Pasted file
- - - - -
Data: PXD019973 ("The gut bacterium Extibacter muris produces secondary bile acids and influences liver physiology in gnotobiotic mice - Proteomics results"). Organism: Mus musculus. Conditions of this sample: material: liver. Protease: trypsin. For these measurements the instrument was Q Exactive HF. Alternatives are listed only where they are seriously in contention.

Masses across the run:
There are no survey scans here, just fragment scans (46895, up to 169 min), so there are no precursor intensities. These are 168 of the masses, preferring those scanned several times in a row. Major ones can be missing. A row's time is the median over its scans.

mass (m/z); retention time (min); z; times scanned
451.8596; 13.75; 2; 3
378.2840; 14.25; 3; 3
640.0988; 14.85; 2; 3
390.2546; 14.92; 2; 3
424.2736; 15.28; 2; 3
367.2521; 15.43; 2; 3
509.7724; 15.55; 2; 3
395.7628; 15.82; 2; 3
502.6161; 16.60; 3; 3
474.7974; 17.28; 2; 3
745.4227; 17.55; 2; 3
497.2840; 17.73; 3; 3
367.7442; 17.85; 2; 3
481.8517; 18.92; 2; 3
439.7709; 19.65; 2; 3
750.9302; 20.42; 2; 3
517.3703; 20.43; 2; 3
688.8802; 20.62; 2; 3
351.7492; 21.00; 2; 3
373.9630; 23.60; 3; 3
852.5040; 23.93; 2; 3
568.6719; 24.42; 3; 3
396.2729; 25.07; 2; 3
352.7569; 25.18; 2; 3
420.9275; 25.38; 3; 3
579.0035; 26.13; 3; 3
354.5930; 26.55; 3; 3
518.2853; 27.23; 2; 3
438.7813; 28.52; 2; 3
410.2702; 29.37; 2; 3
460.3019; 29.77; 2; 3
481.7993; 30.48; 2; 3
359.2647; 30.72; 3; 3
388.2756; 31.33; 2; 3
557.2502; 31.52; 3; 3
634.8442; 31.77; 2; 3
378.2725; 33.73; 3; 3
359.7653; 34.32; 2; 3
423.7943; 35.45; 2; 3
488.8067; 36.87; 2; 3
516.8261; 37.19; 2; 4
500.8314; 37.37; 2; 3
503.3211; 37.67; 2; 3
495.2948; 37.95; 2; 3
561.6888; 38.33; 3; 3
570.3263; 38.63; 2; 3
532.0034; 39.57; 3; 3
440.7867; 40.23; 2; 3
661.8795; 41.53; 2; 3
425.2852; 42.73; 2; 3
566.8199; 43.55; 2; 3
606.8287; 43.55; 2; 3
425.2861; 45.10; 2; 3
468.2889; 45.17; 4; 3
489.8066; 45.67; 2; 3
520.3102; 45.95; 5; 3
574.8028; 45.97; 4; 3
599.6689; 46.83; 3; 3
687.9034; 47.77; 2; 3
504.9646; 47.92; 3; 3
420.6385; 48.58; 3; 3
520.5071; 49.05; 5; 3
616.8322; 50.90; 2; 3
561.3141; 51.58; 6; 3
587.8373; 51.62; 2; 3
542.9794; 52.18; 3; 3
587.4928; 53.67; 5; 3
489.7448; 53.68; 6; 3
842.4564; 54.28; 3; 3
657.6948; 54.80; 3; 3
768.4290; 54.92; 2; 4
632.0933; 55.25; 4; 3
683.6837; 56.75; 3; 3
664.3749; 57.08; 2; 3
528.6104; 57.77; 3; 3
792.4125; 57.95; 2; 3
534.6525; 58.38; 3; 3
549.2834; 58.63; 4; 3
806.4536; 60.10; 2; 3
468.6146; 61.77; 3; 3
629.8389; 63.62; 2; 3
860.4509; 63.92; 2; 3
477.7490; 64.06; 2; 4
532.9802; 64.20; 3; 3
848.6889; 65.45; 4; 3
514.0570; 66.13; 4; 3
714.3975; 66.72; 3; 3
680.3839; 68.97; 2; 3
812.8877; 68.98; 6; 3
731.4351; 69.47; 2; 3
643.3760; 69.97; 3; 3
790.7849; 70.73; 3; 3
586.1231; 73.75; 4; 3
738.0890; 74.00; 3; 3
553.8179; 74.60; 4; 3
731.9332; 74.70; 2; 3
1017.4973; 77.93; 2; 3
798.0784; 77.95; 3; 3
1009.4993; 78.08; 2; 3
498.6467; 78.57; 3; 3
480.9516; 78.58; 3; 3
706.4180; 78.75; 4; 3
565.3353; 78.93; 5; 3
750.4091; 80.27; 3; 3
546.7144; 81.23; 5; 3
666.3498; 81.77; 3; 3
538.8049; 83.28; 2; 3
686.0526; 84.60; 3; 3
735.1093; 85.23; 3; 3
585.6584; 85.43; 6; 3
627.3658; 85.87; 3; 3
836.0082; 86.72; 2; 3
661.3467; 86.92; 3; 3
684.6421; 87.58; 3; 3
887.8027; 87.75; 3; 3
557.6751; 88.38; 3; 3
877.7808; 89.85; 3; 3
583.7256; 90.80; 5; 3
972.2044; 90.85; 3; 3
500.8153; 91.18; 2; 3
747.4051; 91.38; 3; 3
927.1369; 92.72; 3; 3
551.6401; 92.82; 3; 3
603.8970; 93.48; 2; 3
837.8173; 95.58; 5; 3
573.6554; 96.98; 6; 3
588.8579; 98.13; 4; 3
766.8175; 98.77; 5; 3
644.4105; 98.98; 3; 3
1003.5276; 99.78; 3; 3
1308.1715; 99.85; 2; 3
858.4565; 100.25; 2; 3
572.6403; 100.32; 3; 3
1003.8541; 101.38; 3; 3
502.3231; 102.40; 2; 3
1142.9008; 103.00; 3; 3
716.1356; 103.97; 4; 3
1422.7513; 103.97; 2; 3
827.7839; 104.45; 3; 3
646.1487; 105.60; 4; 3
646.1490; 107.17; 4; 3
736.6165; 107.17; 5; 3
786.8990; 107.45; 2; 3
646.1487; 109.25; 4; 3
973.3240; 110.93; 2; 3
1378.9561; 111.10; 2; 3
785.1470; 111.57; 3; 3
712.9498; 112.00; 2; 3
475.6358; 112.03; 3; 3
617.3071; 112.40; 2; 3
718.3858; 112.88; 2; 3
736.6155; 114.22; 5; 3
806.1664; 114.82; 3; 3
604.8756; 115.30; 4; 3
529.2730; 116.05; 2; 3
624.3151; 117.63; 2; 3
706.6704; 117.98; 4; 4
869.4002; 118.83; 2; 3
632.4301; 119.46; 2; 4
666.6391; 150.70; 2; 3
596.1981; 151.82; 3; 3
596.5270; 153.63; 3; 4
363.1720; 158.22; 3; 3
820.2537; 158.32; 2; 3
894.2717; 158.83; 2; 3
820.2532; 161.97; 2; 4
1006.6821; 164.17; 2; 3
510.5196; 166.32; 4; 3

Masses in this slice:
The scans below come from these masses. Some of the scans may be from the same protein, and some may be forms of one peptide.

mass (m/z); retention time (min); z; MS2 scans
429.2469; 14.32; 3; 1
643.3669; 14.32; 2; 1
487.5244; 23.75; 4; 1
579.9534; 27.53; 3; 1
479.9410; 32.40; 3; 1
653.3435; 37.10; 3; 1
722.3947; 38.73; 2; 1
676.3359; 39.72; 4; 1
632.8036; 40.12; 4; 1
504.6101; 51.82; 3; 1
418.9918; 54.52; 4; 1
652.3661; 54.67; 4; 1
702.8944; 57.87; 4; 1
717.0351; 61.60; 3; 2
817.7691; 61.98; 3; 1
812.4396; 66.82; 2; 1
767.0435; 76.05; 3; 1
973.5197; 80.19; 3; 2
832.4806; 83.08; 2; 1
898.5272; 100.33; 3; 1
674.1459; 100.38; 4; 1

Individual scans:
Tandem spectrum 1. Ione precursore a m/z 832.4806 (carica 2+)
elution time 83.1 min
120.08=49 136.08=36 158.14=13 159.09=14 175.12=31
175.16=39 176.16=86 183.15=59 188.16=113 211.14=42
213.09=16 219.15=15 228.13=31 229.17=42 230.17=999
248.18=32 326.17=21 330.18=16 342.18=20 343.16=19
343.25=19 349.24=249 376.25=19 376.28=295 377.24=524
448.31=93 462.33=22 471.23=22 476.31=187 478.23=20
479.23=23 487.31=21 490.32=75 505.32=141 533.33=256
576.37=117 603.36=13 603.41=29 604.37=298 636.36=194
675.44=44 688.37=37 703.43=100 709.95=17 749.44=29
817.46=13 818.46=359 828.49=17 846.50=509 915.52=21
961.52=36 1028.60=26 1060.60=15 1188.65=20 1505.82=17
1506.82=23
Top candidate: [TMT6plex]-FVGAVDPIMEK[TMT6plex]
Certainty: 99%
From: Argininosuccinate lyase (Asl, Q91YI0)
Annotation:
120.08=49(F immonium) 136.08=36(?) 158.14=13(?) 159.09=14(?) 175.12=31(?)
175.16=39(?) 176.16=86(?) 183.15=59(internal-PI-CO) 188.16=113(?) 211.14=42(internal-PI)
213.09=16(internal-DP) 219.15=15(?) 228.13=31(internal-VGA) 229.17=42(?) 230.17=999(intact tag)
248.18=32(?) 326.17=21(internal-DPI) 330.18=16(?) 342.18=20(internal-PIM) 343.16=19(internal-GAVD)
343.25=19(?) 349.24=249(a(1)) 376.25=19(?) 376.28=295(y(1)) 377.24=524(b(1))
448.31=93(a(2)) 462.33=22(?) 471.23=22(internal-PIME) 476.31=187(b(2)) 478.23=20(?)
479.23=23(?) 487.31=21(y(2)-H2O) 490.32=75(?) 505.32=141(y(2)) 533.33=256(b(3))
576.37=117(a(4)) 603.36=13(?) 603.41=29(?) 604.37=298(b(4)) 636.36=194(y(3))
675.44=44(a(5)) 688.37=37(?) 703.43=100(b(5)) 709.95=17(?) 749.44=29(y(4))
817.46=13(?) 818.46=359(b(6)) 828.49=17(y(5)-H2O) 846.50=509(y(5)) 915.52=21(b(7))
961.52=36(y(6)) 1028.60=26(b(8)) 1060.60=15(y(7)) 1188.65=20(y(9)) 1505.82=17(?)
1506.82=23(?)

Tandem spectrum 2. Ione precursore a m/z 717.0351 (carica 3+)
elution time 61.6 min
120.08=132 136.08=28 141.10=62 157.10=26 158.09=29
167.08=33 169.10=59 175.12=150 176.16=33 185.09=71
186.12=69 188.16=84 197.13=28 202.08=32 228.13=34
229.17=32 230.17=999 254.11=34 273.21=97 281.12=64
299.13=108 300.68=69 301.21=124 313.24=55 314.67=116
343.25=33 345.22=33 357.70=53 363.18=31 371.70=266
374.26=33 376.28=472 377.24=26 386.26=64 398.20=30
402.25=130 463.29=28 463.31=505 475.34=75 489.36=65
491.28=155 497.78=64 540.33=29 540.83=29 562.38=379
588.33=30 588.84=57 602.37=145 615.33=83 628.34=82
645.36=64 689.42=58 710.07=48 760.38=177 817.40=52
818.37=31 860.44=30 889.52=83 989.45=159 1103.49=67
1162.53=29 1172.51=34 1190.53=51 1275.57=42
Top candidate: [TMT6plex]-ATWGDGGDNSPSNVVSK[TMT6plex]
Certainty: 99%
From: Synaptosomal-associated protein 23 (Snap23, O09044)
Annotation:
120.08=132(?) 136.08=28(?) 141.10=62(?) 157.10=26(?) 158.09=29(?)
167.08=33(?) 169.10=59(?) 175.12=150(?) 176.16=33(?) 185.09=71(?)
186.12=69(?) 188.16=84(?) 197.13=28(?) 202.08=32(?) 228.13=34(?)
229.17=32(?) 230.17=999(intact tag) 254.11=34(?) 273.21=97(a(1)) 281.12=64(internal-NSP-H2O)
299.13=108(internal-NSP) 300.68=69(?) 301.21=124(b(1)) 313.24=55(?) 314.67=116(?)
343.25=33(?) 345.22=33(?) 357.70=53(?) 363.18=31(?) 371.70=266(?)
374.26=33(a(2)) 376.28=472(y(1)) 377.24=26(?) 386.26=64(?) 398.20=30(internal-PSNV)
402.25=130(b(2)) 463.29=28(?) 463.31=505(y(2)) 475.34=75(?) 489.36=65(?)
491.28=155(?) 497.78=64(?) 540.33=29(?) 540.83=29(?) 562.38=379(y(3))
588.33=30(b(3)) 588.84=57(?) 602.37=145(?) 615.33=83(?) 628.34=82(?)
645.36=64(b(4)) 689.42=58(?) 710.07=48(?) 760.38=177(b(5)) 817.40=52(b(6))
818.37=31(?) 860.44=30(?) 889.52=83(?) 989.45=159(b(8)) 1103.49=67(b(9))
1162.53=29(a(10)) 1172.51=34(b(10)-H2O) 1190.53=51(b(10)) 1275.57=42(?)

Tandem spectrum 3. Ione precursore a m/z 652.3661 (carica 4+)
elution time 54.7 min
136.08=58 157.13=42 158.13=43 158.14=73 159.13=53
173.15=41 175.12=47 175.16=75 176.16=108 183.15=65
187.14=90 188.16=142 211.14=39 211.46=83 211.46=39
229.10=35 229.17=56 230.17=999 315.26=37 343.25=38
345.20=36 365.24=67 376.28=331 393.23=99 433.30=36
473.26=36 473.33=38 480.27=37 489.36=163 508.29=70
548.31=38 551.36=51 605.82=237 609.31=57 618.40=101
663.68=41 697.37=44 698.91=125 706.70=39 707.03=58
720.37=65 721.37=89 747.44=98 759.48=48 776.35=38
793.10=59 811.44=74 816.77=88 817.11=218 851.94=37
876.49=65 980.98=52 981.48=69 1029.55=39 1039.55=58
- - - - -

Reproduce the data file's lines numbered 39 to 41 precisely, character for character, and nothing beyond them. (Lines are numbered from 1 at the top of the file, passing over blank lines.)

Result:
557.2502; 31.52; 3; 3
634.8442; 31.77; 2; 3
378.2725; 33.73; 3; 3